Respiratory System; The respiratory epithelium consists of conducting pathways


The respiratory epithelium consists of conducting pathways

The respiratory epithelium consists of conducting pathways (nasal cavities, naso and oropharynx, larynx, trachea, bronchi, and bronchioles) and respiratory portions (respiratory bronchioles and alveoli). The nasal epithelium includes a region of specialized olfactory receptors.

All portions of the respiratory & respiratory epithelium

Ciliated cells appear in all portions of the respiratory system except the respiratory epithelium and move mucus and particulates toward the oropharynx (mucociliary escalator). Gas exchange in the lungs takes place across a minimal barrier consisting of the capillary endothelium, a joint basal lamina, and an exceedingly thin alveolar epithelium consisting primarily of type I pneumocytes. Type II pneumocytes are responsible for the secretion of surfactant, a primarily lipid substance that facilitates respiration by reducing alveolar surface tension. The type II pneumocyte is recognizable at the EM level by the presence lamellar bodies that contain surfactant comprised primarily of lecithin (Dipalmitoylphosphatidylcholine, DPPC) as well as some cholesterol and sphingomyelin.
Ciliated cells appear in all portions of the respiratory system except the respiratory epithelium and move mucus and particulates toward the oropharynx (mucociliary escalator). Gas exchange in the lungs takes place across a minimal barrier consisting of the capillary endothelium, a joint basal lamina, and an exceedingly thin alveolar epithelium consisting primarily of type I pneumocytes. Type II pneumocytes are responsible for the secretion of surfactant, a primarily lipid substance that facilitates respiration by reducing alveolar surface tension. The type II pneumocyte is recognizable at the EM level by the presence lamellar bodies that contain surfactant comprised primarily of lecithin (Dipalmitoylphosphatidylcholine, DPPC) as well as some cholesterol and sphingomyelin.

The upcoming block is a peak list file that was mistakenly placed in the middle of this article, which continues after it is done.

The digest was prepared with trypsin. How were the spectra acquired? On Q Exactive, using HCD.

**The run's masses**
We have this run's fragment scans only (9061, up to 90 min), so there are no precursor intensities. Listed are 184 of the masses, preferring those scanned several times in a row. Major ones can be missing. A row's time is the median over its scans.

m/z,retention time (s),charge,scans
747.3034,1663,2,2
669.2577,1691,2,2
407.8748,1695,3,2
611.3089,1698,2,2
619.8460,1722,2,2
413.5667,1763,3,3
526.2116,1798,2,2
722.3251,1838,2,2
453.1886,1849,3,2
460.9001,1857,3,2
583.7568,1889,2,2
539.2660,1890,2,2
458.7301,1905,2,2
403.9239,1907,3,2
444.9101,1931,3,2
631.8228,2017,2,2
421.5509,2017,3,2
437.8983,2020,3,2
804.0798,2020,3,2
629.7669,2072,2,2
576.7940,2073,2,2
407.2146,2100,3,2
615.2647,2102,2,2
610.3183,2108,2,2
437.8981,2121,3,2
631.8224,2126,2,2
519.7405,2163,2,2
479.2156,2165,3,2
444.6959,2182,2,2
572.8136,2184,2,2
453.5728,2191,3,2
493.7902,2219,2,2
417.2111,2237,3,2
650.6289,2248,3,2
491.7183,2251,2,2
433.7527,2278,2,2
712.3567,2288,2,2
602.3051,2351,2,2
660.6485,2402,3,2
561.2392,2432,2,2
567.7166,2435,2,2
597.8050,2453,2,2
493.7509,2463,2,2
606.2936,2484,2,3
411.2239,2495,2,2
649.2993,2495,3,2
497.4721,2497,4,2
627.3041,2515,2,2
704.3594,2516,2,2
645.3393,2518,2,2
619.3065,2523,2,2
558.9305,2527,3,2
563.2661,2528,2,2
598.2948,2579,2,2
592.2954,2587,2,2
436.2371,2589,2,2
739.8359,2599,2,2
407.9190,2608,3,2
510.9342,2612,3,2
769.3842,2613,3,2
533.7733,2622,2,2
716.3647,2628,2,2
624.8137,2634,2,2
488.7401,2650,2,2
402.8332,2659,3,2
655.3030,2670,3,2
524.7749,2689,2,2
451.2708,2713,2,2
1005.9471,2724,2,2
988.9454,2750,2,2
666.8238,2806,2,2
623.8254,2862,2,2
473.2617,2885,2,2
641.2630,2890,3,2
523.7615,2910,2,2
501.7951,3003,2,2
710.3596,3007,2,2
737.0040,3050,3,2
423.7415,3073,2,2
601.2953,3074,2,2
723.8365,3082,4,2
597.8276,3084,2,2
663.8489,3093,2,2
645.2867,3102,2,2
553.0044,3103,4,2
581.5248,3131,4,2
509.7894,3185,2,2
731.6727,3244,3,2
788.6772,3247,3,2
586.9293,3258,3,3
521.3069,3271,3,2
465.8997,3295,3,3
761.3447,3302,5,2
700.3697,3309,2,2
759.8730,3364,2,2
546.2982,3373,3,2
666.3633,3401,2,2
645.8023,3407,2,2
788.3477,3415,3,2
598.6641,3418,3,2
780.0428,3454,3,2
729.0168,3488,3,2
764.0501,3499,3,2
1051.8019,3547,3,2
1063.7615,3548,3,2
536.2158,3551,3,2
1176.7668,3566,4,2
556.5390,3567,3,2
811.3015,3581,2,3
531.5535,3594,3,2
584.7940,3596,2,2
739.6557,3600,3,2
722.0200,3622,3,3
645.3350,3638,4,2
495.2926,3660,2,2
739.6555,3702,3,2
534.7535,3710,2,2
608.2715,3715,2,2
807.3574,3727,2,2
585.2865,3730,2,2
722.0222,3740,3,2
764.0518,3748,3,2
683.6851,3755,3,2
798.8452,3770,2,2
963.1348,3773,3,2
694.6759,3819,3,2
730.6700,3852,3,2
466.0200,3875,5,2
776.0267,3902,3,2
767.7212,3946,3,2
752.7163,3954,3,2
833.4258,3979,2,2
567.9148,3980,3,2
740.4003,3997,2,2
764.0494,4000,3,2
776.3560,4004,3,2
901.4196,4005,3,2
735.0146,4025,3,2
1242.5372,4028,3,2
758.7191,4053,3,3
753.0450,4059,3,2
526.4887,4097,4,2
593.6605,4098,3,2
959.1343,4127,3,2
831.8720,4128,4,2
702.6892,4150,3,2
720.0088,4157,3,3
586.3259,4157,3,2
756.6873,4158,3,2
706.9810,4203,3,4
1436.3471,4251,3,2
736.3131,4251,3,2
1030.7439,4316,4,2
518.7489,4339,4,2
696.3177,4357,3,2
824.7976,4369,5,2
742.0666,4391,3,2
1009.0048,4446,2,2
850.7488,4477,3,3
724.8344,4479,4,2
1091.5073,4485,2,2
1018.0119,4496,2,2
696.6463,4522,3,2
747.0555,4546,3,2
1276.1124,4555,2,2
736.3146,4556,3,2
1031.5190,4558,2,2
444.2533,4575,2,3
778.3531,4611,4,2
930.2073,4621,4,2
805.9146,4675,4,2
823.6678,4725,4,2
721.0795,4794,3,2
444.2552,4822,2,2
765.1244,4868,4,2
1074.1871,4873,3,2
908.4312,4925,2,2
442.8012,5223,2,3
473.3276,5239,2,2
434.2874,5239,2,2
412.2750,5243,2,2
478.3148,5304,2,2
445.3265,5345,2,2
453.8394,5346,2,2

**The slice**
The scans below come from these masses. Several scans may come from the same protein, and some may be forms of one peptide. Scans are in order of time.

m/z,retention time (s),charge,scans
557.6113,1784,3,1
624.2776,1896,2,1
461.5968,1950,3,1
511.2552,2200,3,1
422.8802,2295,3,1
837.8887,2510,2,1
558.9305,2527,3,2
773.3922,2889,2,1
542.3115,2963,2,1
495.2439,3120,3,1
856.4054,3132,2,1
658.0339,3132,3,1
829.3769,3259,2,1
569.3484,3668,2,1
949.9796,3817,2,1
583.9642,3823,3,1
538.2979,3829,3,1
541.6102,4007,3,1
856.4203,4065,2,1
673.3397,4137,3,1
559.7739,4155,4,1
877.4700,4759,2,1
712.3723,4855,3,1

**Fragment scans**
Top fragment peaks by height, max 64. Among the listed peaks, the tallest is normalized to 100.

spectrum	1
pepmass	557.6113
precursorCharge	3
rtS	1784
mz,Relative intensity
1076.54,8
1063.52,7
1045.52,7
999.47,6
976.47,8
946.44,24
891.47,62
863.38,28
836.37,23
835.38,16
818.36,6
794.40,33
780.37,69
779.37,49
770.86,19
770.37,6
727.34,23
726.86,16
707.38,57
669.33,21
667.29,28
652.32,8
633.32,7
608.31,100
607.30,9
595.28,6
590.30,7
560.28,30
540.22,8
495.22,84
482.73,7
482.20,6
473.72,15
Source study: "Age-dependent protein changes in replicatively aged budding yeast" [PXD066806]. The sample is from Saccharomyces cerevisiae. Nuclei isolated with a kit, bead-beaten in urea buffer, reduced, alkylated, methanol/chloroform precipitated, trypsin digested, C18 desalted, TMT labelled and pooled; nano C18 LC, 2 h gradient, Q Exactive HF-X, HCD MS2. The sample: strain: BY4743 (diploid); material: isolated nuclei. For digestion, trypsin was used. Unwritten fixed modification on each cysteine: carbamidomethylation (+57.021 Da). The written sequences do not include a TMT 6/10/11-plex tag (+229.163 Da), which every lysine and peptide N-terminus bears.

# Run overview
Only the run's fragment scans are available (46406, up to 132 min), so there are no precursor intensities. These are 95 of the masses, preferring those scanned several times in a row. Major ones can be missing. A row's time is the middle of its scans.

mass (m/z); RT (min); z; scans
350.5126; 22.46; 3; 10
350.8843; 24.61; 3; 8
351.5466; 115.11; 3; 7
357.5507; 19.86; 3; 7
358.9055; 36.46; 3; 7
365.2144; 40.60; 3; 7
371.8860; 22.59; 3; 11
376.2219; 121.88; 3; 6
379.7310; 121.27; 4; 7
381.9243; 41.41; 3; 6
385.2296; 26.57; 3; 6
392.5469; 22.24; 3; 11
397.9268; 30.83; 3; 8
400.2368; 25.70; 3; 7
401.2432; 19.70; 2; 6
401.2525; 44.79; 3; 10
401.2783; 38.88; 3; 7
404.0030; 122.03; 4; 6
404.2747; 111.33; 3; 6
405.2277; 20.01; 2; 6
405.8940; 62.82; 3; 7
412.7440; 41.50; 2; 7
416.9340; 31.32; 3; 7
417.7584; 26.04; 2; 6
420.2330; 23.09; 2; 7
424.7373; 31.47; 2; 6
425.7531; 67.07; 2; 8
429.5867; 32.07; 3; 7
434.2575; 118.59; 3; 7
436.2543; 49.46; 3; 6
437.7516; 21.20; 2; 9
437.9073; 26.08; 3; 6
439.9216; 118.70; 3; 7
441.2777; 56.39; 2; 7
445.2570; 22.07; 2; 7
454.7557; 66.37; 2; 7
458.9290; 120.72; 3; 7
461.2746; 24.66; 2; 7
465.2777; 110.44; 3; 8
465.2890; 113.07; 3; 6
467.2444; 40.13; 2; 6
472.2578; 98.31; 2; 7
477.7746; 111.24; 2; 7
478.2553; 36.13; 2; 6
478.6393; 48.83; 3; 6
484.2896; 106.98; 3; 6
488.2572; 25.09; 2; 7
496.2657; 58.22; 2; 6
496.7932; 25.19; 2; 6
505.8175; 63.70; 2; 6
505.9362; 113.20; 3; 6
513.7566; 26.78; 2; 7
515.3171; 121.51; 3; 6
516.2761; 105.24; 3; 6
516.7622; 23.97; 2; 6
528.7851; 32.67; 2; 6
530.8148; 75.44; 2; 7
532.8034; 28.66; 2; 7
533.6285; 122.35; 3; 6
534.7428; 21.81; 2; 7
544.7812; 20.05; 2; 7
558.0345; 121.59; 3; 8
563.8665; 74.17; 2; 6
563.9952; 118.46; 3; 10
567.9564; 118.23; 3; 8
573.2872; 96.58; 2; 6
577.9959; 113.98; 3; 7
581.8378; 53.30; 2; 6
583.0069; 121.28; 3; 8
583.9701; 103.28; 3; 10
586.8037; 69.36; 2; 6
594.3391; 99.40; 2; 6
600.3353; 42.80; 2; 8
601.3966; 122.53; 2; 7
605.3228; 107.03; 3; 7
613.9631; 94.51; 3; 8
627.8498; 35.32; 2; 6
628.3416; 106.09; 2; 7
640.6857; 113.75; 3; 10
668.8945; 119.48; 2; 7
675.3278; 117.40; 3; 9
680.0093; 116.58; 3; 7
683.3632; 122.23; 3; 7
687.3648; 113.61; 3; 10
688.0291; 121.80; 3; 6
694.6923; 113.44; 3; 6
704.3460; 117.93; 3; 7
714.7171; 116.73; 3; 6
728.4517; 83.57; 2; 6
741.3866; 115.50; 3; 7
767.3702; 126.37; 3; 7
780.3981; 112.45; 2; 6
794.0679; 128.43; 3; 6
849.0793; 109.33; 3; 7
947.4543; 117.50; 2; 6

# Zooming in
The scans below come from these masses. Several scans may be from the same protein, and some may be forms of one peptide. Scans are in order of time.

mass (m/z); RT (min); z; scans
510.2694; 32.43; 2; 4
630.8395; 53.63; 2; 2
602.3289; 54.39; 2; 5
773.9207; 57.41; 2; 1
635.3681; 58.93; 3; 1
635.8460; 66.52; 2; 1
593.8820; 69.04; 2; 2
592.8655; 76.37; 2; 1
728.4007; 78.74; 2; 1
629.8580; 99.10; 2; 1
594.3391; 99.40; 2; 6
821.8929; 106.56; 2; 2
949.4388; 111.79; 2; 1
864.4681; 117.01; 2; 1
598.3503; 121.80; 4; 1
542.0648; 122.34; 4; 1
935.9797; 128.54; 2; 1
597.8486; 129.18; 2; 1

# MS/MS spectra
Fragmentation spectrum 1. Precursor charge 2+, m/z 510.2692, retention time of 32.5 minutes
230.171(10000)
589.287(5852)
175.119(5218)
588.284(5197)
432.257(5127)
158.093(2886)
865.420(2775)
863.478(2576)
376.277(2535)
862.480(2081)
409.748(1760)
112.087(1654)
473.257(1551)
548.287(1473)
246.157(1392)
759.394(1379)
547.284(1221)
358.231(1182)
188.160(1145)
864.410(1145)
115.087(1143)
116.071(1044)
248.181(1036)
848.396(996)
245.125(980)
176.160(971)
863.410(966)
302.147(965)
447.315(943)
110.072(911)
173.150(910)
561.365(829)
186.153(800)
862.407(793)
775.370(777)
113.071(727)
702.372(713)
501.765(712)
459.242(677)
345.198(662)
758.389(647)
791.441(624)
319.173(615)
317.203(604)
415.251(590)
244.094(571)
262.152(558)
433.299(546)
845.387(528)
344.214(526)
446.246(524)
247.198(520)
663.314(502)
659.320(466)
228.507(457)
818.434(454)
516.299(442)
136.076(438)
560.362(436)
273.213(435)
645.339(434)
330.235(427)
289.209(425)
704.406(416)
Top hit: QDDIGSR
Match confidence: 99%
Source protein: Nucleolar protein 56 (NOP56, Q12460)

Respiratory distress syndrome (RDS)

Although surfactant is produced beginning at about the 28th week, premature babies born before 30 weeks are likely to suffer from respiratory distress syndrome (RDS) because of the absence of surfactant. There are a variety of treatments for RDS including the administration of artificial surfactant and ventilation for the premature infant. In cystic fibrosis, mutations in the cystic fibrosis transmembrane conductance regulator (CFTR) result in defective Cl- transport and increased Na+ absorption. HCO3- transport through the CFTR is also defective. The result is thick, more viscous (less watery) mucus in the airways that promotes bacterial infections and reduces the effectiveness of the mucociliary escalator.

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